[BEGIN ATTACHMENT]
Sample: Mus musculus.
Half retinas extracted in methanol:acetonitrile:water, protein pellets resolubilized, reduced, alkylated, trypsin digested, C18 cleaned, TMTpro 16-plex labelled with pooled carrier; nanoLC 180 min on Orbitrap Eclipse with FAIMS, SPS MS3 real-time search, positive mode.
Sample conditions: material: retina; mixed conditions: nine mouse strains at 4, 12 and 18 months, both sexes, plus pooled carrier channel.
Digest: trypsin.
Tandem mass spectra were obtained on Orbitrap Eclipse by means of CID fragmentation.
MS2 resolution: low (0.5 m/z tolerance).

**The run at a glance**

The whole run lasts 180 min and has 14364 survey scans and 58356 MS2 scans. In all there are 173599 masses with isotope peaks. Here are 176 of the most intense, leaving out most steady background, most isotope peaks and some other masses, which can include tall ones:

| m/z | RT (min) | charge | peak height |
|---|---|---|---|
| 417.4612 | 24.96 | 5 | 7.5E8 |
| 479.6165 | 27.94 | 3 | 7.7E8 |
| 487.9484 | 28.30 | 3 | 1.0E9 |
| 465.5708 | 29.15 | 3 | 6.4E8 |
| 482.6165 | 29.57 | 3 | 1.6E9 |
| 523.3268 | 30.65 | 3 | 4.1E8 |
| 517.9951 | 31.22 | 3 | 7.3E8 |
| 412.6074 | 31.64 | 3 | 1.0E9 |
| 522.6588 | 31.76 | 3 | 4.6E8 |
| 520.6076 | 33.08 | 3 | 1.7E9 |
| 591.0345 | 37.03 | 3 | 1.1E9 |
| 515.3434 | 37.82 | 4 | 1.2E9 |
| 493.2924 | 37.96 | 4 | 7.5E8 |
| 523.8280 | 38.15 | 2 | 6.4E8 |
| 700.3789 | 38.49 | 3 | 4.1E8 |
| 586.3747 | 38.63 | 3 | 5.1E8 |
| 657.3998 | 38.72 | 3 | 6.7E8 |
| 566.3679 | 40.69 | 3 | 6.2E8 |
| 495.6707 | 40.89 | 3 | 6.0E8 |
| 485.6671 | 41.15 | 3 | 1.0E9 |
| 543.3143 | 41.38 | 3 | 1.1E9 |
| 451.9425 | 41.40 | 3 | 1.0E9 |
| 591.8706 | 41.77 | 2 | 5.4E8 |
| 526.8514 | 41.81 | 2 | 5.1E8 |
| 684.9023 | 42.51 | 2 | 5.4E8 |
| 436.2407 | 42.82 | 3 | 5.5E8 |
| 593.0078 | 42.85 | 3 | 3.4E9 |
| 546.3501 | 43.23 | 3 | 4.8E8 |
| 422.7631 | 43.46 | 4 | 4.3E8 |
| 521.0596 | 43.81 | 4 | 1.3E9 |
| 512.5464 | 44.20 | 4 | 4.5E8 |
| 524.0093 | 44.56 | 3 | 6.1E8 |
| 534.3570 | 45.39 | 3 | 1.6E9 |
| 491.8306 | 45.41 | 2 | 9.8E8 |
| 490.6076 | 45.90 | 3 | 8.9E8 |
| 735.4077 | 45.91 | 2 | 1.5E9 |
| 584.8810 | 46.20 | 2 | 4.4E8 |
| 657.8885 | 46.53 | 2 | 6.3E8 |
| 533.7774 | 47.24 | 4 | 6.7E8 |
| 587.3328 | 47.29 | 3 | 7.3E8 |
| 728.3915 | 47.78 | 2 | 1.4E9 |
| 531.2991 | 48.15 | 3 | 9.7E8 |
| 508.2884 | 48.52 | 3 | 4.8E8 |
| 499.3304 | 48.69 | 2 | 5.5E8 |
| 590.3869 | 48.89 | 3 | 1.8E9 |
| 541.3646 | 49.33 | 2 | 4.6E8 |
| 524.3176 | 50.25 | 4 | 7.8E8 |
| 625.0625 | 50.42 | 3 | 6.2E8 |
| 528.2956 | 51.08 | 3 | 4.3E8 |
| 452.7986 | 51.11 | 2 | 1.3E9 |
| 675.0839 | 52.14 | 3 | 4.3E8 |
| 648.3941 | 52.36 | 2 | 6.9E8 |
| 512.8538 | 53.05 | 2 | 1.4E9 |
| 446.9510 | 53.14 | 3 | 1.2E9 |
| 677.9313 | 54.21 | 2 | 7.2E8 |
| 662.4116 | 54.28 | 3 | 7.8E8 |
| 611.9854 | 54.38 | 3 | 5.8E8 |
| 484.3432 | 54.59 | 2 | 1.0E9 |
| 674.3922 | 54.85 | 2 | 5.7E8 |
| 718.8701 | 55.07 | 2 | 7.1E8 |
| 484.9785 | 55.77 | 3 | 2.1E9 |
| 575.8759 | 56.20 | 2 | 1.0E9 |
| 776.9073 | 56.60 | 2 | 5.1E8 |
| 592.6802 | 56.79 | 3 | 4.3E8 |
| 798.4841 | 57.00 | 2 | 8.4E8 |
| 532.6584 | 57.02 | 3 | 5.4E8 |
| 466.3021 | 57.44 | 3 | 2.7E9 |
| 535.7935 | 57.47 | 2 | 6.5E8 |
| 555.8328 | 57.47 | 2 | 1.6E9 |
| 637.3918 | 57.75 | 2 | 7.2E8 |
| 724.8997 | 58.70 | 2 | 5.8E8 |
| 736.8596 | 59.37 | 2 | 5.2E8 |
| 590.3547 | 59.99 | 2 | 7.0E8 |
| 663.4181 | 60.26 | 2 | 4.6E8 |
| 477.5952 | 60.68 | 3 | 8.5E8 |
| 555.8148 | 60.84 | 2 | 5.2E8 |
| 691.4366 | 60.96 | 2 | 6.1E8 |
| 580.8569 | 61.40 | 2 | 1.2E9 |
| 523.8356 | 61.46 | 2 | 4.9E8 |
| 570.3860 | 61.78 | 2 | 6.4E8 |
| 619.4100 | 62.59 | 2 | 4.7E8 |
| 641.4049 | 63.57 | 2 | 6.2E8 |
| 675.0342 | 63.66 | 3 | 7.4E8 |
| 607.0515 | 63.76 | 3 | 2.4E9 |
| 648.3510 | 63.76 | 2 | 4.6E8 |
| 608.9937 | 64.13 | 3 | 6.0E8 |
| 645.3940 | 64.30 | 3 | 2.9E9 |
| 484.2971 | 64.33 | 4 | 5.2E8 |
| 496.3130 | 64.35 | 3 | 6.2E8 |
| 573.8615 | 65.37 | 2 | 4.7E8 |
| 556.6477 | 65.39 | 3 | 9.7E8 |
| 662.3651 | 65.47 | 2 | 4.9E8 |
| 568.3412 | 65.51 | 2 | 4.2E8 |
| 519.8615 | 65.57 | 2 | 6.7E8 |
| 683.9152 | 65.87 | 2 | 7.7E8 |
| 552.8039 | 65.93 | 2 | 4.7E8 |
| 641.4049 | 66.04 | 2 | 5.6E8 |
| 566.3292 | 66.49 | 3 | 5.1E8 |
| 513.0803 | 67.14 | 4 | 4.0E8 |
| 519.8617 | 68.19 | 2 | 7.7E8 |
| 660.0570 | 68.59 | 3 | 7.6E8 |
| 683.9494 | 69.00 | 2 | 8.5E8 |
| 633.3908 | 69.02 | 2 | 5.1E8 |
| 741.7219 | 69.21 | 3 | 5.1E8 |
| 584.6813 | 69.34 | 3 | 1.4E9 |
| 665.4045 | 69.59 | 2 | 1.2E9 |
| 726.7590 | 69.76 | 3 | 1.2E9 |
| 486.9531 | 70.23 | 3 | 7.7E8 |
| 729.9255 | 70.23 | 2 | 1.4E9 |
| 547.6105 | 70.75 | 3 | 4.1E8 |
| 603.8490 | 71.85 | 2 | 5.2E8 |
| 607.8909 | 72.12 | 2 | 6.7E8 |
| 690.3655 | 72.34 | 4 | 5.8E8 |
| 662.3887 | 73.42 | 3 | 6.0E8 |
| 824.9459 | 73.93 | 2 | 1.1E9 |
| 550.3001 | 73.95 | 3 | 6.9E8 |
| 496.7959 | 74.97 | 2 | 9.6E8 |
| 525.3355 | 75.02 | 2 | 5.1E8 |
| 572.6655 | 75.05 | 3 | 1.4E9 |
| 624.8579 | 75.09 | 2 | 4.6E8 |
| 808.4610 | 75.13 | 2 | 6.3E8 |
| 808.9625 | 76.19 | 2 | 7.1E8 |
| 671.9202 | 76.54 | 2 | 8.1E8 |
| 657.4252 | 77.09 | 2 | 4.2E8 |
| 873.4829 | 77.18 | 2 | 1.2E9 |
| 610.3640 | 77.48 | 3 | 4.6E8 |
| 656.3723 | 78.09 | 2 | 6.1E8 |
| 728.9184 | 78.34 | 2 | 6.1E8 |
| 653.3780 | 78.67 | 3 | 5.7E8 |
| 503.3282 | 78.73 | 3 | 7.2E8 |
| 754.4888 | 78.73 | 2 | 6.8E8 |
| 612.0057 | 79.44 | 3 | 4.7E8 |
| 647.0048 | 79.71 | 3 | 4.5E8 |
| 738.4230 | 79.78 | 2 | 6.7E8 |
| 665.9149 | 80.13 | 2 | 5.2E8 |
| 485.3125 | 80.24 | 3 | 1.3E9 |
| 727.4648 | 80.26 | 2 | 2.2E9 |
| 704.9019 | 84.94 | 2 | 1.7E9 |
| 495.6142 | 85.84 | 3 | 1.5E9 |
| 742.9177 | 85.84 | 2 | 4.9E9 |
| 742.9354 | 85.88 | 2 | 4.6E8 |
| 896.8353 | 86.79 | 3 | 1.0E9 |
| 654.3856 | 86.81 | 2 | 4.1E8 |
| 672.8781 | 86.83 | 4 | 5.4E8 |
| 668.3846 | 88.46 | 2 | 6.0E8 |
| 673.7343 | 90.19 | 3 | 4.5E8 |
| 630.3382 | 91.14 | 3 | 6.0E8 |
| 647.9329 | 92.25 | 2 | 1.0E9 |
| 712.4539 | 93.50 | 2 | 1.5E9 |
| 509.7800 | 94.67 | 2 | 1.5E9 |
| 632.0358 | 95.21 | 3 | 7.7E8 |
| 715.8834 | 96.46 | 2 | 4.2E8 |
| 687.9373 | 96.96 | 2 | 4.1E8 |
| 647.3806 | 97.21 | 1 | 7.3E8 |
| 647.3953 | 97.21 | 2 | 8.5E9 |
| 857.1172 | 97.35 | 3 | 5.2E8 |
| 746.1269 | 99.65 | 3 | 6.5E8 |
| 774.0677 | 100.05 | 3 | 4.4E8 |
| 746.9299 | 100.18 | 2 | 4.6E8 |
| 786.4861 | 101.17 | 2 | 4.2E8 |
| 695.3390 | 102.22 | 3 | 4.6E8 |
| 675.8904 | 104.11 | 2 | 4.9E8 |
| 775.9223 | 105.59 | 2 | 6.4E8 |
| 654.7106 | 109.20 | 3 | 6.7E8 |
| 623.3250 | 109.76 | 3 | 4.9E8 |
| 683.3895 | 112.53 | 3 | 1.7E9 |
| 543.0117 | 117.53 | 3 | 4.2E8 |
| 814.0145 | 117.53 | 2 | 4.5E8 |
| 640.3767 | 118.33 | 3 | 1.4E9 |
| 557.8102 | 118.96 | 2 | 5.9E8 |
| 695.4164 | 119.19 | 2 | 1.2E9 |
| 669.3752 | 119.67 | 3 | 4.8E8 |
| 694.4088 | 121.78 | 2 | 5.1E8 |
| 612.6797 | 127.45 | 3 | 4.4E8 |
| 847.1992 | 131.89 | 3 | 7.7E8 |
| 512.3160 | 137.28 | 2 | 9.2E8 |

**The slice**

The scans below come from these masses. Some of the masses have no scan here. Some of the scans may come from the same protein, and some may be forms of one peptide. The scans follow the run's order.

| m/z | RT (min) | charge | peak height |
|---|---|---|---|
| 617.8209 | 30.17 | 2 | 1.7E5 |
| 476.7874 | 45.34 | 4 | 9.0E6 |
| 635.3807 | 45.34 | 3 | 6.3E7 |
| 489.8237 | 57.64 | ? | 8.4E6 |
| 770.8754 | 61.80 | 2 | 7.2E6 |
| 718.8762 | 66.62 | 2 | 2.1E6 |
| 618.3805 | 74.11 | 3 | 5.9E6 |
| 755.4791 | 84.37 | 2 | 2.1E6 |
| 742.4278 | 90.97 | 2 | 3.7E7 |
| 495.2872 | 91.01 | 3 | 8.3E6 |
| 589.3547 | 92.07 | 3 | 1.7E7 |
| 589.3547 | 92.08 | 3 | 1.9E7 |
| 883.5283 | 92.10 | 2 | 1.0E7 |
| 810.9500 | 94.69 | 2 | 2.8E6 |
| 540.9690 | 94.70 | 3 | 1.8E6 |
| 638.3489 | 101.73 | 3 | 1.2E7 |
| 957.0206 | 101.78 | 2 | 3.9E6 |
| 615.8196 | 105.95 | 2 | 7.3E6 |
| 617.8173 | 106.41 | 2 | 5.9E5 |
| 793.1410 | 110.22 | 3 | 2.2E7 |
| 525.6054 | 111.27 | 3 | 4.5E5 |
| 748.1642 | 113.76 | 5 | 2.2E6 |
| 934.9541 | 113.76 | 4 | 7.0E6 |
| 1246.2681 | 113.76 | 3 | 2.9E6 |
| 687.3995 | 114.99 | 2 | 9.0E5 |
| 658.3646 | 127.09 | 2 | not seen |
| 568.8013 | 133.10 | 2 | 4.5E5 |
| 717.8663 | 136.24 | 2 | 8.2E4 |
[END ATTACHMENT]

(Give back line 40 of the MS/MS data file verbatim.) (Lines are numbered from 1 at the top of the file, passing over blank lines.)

| 521.0596 | 43.81 | 4 | 1.3E9 |